Reference > Quotations > Hoyt & Roberts, comps. > Hoyt’s New Cyclopedia of Practical Quotations
Hoyt & Roberts, comps.  Hoyt’s New Cyclopedia of Practical Quotations.  1922.
Oblivion is not to be hired.
        Sir Thomas Browne—Hydriotaphia. Ch. V.
        For those sacred powers
Tread on oblivion: no desert of ours
Can be entombed in their celestial breasts.
        Wm. Browne—Britannia’s Pastorals. Bk. III. Song II. St. 23.
It is not in the storm nor in the strife
  We feel benumb’d, and wish to be no more,
  But in the after-silence on the shore,
When all is lost, except a little life.
        Byron—Lines on Hearing that Lady Byron was Ill. L. 9.
  Without oblivion, there is no remembrance possible. When both oblivion and memory are wise, when the general soul of man is clear, melodious, true, there may come a modern Iliad as memorial of the Past.
        Carlyle—Cromwell’s Letters and Speeches. Introduction. Ch. I.
And o’er the past oblivion stretch her wing.
        Homer—Odyssey. Bk. XXIV. L. 557. Pope’s trans.
  He shall return no more to his house, neither shall his place know him any more.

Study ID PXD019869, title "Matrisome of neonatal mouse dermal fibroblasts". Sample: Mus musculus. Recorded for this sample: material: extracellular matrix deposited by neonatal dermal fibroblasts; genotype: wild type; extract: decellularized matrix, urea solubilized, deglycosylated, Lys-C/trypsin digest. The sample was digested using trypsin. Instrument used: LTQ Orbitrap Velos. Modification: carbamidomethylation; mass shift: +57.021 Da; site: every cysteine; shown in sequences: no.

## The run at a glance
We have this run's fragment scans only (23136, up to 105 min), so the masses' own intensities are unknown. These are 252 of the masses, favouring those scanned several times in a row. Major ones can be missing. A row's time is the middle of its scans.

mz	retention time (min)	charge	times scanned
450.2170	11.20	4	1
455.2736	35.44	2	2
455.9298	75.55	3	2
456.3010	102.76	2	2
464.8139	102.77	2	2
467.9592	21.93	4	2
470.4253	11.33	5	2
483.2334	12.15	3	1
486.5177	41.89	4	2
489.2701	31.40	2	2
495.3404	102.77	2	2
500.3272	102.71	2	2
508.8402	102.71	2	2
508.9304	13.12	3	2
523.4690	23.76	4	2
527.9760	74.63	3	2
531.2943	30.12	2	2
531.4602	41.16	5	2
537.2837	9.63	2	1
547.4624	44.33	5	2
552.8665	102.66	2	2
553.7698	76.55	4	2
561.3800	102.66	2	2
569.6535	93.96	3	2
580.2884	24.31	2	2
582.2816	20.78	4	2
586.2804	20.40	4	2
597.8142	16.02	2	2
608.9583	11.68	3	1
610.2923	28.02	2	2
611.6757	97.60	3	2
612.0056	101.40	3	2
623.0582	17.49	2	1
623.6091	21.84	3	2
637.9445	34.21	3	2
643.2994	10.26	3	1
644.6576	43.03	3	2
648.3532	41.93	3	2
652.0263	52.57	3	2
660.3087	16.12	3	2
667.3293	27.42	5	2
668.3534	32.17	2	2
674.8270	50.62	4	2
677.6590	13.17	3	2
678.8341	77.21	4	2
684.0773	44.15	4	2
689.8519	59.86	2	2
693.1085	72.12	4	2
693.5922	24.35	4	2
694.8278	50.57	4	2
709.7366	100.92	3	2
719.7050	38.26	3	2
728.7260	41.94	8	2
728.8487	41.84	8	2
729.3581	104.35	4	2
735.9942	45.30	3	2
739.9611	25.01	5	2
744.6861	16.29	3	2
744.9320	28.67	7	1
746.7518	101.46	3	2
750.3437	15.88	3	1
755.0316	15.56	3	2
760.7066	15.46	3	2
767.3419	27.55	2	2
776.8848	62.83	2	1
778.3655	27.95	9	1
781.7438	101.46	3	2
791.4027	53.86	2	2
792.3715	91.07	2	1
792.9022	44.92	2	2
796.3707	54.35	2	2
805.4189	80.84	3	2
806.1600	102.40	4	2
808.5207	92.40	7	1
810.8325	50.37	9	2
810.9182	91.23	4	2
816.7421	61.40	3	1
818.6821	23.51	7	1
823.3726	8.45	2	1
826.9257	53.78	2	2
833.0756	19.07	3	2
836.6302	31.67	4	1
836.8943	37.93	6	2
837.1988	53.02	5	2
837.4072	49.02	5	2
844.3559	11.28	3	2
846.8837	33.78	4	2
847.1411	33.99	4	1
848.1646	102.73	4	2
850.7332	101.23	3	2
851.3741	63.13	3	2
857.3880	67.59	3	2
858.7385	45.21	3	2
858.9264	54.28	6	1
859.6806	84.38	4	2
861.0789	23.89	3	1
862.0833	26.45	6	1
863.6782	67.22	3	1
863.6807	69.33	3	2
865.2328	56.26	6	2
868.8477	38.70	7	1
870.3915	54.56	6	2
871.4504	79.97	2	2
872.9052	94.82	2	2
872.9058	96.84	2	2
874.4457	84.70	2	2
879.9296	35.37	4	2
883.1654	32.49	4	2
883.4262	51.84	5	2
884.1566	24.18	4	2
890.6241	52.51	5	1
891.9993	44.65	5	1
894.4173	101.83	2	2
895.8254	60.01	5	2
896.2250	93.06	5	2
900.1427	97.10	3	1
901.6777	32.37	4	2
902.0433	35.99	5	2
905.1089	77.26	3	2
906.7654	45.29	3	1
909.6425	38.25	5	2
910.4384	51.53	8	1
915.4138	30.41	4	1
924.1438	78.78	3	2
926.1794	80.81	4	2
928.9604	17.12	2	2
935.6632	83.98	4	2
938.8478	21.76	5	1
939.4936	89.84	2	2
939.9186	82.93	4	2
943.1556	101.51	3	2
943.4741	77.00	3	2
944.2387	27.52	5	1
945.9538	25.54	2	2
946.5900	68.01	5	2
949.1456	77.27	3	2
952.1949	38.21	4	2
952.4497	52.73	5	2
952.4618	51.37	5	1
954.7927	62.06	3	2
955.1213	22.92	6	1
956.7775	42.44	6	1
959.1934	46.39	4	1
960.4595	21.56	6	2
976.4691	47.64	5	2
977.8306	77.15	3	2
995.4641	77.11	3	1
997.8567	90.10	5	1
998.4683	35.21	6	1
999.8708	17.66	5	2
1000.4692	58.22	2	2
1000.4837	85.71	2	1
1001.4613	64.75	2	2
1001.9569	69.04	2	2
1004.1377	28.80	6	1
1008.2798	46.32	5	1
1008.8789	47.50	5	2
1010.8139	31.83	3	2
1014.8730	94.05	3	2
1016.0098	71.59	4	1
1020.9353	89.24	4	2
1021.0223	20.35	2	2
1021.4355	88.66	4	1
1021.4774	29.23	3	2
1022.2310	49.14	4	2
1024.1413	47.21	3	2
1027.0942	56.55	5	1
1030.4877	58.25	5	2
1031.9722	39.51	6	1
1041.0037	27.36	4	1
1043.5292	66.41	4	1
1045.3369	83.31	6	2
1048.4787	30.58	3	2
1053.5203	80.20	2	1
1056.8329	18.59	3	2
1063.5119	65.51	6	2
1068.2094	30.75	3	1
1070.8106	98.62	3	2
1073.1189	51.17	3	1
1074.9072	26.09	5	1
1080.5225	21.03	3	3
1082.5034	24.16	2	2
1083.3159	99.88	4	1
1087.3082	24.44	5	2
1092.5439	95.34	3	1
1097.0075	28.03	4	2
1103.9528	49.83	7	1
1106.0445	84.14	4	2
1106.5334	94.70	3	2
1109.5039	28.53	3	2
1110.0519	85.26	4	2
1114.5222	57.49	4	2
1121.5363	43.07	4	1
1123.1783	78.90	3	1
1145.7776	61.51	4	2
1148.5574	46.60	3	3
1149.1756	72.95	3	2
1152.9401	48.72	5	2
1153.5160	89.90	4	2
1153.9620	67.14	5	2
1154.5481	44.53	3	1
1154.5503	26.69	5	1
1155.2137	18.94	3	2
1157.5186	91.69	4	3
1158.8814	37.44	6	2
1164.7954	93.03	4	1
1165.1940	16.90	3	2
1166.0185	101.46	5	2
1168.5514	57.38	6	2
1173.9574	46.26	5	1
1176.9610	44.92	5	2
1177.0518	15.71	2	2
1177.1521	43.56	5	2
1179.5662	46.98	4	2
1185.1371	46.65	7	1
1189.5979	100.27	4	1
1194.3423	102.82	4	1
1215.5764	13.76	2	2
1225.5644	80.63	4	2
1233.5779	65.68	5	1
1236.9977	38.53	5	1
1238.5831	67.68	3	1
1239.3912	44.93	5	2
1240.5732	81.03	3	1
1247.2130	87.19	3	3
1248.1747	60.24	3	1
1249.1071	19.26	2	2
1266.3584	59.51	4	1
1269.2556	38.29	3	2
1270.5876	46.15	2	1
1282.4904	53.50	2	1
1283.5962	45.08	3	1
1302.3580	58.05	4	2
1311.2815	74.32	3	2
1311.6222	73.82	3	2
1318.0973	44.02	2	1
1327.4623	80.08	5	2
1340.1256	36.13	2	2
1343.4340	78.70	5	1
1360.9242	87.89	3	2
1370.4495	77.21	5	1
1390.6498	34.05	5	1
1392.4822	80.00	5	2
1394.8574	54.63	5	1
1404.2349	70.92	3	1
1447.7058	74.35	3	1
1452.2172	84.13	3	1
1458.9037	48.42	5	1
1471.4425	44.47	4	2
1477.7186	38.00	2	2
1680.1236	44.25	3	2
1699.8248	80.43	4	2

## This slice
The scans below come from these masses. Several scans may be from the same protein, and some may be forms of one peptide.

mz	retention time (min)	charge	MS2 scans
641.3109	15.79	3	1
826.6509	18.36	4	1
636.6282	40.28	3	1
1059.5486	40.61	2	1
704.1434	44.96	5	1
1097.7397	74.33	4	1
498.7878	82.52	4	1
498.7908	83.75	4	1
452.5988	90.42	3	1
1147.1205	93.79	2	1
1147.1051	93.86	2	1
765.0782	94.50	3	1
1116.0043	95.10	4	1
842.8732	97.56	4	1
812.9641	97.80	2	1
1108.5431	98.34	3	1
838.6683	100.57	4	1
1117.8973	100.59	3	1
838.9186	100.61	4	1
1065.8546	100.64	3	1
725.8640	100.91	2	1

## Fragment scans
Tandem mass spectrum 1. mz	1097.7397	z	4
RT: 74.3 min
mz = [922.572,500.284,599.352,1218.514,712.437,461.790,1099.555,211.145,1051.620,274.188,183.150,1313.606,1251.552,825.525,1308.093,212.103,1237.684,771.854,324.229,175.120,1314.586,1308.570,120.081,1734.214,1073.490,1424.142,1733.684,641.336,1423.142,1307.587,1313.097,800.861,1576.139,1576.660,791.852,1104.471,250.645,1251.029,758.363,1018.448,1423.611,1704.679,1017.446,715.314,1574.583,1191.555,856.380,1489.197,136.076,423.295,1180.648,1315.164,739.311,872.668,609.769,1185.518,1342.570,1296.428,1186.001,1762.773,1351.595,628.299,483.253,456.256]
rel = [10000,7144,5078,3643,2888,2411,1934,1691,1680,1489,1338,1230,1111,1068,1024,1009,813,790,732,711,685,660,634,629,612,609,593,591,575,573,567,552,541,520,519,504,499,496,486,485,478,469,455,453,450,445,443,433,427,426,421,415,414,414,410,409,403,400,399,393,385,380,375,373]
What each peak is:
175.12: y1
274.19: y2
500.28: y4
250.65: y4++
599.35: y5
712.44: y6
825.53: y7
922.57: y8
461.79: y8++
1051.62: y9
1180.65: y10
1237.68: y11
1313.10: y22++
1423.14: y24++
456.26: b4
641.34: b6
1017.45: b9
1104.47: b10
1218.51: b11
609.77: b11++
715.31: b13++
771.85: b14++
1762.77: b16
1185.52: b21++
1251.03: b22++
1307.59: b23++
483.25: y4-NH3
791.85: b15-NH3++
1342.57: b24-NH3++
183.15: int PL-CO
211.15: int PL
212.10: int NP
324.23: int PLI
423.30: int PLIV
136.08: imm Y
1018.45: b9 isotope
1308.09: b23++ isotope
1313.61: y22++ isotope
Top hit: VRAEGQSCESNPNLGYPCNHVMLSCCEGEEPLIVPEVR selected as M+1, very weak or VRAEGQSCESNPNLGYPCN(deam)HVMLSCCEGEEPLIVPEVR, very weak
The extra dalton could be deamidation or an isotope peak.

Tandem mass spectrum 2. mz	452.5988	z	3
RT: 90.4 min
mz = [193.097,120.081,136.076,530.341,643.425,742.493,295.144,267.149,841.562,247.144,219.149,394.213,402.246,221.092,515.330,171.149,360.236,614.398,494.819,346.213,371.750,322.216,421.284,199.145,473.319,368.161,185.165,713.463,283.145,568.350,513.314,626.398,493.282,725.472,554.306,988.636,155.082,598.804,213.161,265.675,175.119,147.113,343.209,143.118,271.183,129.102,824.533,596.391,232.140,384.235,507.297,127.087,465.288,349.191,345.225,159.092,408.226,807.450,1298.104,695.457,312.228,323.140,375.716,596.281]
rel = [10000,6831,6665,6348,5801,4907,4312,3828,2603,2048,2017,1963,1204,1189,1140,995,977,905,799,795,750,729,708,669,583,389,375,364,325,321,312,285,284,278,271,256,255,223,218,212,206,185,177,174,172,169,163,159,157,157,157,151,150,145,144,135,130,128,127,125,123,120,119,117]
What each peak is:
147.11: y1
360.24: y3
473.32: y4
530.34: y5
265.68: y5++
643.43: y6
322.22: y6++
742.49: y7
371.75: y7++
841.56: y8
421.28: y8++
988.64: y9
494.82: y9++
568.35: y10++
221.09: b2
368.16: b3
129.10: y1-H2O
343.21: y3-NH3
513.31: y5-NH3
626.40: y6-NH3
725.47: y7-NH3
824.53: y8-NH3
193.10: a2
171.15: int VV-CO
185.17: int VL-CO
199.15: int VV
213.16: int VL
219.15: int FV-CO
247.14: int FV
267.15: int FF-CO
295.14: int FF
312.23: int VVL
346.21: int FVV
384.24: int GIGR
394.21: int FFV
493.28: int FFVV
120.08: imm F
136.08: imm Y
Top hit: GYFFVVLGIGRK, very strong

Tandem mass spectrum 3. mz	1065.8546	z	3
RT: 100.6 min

Job. VII. 10.
Injuriarum remedium est oblivio.
  Oblivion is the remedy for injuries.
        Seneca—Epistles. 94. Quoting from an old poet, also found in Syrus.
What’s past and what’s to come is strew’d with husks
And formless ruin of oblivion.
        Troilus and Cressida. Act IV. Sc. 5. L. 166.
Eo magis præfulgebant quod non videbantur.
  They shone forth the more that they were not seen.
        Tacitus. Adapted from Annals. Bk. III. 76.
  But from your mind’s chilled sky
It needs must drop, and lie with stiffened wings
Among your soul’s forlornest things;
A speck upon your memory, alack!
A dead fly in a dusty window-crack.
        Francis Thompson—“Manus Animam Pinxit.” St. 2.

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